• However, the militant group’s publication released in September 2015 made a notable shift from this typical rhetoric, suddenly labeling Turkey as a significant threat due to its proposed “safe zone” against IS in northern Syria. Moreover, it went on to claim that Turkey’s army remained one of the only adequate forces in NATO, largely due to US President Barack Obama’s perceived “neutering of the US military,” and the “underfunding” of militaries in other nations that make up the international military alliance. That said, the jihadist group still viewed Turkey as distracted by its own internal problems, and thus, focused less on the potential threat it posed.
  • In light of this continuing downplaying of the threat Turkey presents to IS throughout past publications, the most recent issue displays a drastic change in terms of rhetoric when writing about the Turkish government. In this context, as reflected by its recently issued publications, the Sunni jihadist militant group no longer perceives the Turkish government as distracted by its own internal factors. Instead, IS focused on Turkey’s escalated measures taken towards the jihadist group, including “opening its airspace” to nations opposing IS, “opening its borders” to provide support for Kurdish troops and rebels in both northern Syria and Iraq, and ultimately “entangling its army” in both conflict zones by sending planes to target the militants’ positions and tanks to strike against the group’s controlled territories.
  • This shift in focus is reflected on the ground, as IS struggles to maintain major territories, the Turkish government continues to remain heavily involved on the Bashiqa front in northern Iraq, thus reinforcing the Iraqi pro-government forces, mainly the local Sunni Arab and Kurdish forces, offensive to reclaim the city of Mosul. Also, Turkish tanks have been reported as nearly as 30 km south of the Turkish-Syrian border, thereby reinforcing rebels in their fight to retake northern Aleppo from the jihadist group. Both of these operations constitute substantial threats to the organization, therefore likely explaining IS’ shifting rhetoric in its most recent publication, and will likely lead to further threats by the jihadist group against Turkey in the days to come.

Due to setbacks and persistence of Turkish operations against it, IS likely to increase recruitment efforts in Turkey, while attempting to launch frequent yet smaller attacks in coming weeks

  • In general, the threat posed by IS to Turkey has been significantly reduced in recent months. Major, multi-pronged attacks in central locales, like witnessed in Istanbul’s Ataturk International Airport on June 28, have become notably less frequent. That being said, other groups have demonstrated their capability fill this gap and carry out sophisticated attacks in central Turkish cities, as most recently highlighted by the December 10 twin bomb attacks near Istanbul’s Vodafone Arena, which was ultimately claimed by the Kurdistan Freedom Falcons (TAK). With this in mind, despite the recent declining number of militancy incidents in Turkey, the threat of large-scale militancy in such areas persists, which is now further elevated by IS’ increasing focus on targeting Turkey.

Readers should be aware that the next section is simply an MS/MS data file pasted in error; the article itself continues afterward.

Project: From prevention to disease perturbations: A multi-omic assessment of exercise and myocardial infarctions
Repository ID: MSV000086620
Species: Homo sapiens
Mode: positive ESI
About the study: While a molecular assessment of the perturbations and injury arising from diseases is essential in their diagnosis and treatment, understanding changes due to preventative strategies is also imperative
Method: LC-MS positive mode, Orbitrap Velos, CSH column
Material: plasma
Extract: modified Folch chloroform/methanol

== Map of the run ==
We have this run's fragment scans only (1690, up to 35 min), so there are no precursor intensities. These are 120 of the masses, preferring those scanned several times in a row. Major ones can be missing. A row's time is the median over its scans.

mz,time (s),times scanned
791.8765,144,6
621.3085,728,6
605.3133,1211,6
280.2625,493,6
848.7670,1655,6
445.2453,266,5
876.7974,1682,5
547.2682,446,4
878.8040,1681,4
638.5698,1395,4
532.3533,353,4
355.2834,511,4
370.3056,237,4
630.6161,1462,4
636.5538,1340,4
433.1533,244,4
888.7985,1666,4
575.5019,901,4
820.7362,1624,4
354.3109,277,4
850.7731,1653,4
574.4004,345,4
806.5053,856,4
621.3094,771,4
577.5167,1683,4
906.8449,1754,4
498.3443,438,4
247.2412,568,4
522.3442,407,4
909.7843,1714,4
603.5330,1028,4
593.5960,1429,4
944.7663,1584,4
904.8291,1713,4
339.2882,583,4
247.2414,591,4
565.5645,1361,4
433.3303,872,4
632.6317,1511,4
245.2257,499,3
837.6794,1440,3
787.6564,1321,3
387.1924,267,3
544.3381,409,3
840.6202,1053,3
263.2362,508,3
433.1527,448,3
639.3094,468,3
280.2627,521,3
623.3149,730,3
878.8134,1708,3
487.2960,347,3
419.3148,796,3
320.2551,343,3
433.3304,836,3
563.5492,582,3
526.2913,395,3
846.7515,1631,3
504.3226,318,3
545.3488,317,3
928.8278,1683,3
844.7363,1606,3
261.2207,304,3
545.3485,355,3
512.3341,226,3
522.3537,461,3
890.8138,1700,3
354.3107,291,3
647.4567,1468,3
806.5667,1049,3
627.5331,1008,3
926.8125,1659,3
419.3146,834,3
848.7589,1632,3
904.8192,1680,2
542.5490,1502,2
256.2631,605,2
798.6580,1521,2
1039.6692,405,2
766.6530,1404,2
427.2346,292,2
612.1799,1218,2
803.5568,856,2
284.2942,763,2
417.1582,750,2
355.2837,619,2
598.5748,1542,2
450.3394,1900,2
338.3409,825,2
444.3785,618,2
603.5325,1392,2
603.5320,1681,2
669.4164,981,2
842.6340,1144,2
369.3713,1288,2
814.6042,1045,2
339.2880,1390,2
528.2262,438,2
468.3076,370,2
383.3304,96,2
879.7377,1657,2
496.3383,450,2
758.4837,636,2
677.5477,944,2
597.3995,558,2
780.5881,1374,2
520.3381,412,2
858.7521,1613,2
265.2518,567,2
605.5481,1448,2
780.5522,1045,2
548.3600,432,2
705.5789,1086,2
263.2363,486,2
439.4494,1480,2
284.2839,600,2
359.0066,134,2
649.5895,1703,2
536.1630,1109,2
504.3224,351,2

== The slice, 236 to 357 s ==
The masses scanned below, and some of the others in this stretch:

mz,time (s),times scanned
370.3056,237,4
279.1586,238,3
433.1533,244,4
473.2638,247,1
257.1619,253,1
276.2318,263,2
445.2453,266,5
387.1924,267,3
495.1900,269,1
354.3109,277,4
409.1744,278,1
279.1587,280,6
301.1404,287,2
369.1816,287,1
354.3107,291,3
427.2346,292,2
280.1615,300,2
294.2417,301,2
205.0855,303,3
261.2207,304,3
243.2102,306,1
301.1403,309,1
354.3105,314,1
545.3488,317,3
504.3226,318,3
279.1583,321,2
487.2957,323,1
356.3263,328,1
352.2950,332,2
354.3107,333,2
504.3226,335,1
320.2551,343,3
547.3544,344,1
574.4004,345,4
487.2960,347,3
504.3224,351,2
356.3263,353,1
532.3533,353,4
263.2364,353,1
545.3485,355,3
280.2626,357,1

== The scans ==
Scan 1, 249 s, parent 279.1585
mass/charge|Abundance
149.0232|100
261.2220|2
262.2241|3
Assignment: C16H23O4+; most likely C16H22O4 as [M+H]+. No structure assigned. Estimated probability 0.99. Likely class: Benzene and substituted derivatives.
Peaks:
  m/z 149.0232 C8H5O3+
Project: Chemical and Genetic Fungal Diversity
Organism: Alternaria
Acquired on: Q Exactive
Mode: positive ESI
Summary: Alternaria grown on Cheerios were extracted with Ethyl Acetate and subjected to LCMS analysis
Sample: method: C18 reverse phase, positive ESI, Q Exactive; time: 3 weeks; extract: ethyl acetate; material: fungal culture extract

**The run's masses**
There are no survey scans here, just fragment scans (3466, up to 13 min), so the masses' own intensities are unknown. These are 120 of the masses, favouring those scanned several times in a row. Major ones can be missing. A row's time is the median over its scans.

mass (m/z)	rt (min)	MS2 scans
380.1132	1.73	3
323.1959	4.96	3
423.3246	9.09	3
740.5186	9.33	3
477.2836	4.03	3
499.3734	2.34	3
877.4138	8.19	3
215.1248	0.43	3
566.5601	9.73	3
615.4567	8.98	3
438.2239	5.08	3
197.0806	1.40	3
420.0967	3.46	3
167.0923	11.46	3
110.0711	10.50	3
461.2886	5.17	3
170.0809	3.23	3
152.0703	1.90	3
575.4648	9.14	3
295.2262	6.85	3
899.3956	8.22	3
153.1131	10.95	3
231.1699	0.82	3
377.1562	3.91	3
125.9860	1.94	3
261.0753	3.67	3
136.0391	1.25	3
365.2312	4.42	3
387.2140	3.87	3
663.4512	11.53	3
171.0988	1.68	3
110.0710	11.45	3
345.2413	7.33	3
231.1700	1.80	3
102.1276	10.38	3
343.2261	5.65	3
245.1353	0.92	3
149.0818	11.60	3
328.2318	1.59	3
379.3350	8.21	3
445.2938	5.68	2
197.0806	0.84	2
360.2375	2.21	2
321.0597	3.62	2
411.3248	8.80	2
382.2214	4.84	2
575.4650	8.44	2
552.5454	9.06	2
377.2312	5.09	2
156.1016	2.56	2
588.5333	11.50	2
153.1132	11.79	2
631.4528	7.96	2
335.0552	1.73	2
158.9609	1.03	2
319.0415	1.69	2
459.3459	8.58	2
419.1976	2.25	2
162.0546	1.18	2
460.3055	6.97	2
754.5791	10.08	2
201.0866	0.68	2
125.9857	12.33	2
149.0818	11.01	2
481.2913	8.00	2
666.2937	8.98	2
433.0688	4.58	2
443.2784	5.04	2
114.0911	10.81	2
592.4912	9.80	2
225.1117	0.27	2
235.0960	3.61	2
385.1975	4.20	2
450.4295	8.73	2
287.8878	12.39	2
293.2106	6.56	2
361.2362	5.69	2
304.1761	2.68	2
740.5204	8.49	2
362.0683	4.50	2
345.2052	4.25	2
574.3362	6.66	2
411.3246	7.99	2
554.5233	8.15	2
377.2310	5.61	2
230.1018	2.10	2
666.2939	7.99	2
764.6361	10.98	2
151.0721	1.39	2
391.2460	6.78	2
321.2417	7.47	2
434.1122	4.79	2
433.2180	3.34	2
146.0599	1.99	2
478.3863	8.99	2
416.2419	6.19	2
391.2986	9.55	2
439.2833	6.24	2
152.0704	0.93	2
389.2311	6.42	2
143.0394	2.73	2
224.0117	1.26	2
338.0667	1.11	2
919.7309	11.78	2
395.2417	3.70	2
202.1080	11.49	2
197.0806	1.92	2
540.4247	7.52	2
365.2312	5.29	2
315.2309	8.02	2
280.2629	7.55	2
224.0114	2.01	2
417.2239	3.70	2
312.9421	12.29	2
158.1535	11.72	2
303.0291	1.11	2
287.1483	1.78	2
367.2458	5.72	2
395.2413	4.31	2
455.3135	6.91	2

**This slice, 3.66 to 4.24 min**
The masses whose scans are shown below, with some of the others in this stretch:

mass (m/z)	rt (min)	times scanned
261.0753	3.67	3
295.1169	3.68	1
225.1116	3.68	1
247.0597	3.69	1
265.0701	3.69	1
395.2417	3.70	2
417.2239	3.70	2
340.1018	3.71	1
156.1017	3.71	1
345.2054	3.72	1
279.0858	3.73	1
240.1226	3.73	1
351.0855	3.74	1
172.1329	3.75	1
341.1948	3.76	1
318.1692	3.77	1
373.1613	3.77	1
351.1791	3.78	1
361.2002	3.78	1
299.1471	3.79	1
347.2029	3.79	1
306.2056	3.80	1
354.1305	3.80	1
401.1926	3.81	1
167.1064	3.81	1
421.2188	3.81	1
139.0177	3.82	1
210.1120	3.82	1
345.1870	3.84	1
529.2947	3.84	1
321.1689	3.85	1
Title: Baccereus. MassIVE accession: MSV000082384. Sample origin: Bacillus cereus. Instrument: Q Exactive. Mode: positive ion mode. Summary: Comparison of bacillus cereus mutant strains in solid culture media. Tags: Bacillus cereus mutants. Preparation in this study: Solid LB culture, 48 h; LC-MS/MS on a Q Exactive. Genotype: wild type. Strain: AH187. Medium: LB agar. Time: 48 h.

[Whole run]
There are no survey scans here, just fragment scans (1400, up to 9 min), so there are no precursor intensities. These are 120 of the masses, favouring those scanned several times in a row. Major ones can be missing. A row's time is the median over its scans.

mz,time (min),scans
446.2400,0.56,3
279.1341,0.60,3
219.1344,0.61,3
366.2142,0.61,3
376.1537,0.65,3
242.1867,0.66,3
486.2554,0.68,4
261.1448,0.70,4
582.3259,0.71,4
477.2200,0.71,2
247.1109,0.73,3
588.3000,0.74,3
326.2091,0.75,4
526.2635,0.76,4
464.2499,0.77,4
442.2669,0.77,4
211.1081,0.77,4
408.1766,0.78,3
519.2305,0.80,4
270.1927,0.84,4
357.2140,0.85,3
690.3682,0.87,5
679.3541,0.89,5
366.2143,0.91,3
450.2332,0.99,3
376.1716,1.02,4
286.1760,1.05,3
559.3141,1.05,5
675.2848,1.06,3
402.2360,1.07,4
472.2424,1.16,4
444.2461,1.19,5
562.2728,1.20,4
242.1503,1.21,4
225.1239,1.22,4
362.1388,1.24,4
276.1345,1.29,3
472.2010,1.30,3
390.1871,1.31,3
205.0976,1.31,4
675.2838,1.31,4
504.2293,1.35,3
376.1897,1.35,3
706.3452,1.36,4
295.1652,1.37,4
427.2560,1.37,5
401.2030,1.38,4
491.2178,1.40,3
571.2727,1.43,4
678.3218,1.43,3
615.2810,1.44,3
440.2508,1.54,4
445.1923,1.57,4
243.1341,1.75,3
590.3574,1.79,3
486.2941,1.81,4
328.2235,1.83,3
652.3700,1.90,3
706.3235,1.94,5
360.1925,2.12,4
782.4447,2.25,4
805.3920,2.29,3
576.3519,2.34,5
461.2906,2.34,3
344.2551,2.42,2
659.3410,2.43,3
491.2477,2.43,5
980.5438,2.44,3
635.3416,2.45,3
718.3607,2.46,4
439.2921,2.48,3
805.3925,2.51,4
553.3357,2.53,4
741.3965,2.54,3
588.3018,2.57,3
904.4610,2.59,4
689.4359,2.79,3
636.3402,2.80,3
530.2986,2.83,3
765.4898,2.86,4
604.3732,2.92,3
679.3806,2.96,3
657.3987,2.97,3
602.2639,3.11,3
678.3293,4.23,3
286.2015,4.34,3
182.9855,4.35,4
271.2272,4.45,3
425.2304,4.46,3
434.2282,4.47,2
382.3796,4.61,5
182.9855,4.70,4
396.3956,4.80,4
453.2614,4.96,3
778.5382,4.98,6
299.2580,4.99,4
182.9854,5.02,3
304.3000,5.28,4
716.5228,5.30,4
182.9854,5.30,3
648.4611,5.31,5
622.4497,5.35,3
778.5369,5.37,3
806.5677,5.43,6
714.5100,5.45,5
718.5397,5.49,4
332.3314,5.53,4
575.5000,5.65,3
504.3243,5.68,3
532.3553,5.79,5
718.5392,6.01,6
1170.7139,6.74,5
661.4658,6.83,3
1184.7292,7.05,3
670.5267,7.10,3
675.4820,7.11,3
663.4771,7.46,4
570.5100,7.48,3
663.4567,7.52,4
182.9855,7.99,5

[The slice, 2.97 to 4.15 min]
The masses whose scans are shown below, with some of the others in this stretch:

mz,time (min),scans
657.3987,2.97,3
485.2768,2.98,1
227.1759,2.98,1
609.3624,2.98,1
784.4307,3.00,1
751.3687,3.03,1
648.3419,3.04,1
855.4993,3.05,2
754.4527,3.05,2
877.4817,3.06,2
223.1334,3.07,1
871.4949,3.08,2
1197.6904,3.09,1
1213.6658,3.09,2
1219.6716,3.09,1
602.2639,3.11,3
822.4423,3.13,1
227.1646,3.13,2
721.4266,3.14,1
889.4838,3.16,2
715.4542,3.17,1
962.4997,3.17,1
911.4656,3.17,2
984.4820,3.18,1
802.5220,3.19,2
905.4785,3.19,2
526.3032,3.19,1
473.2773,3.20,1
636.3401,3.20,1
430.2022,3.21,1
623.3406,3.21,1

• In this context, as IS continues to lose ground, which has been the overwhelming trend in recent weeks, the group will likely fall back on its typical strategy of attempting to stage major attacks in its opponents’ rear. This has already been seen with the vehicle-borne IED attack in Diyarbakir on November 5, which an IS-linked new agency claimed was carried out by the jihadist militants themselves, although the radical Kurdistan Freedom Falcons (TAK) claimed responsibility for the same attack. Regardless of whether IS did actually carry out the attack, the claim was highly notable, as IS has refrained from claiming such incidents in Turkey, thus further underscoring the group’s stated motive in its latest publication to carry out acts of militancy. Furthermore, it is important to note that such militancy has been witnessed in the past when IS has felt increasingly pressured, likely in an attempt to project resilience. With this in mind, as IS fights to defend its final remaining strongholds in both countries, we assess that the militants will likely up the ante in the coming weeks.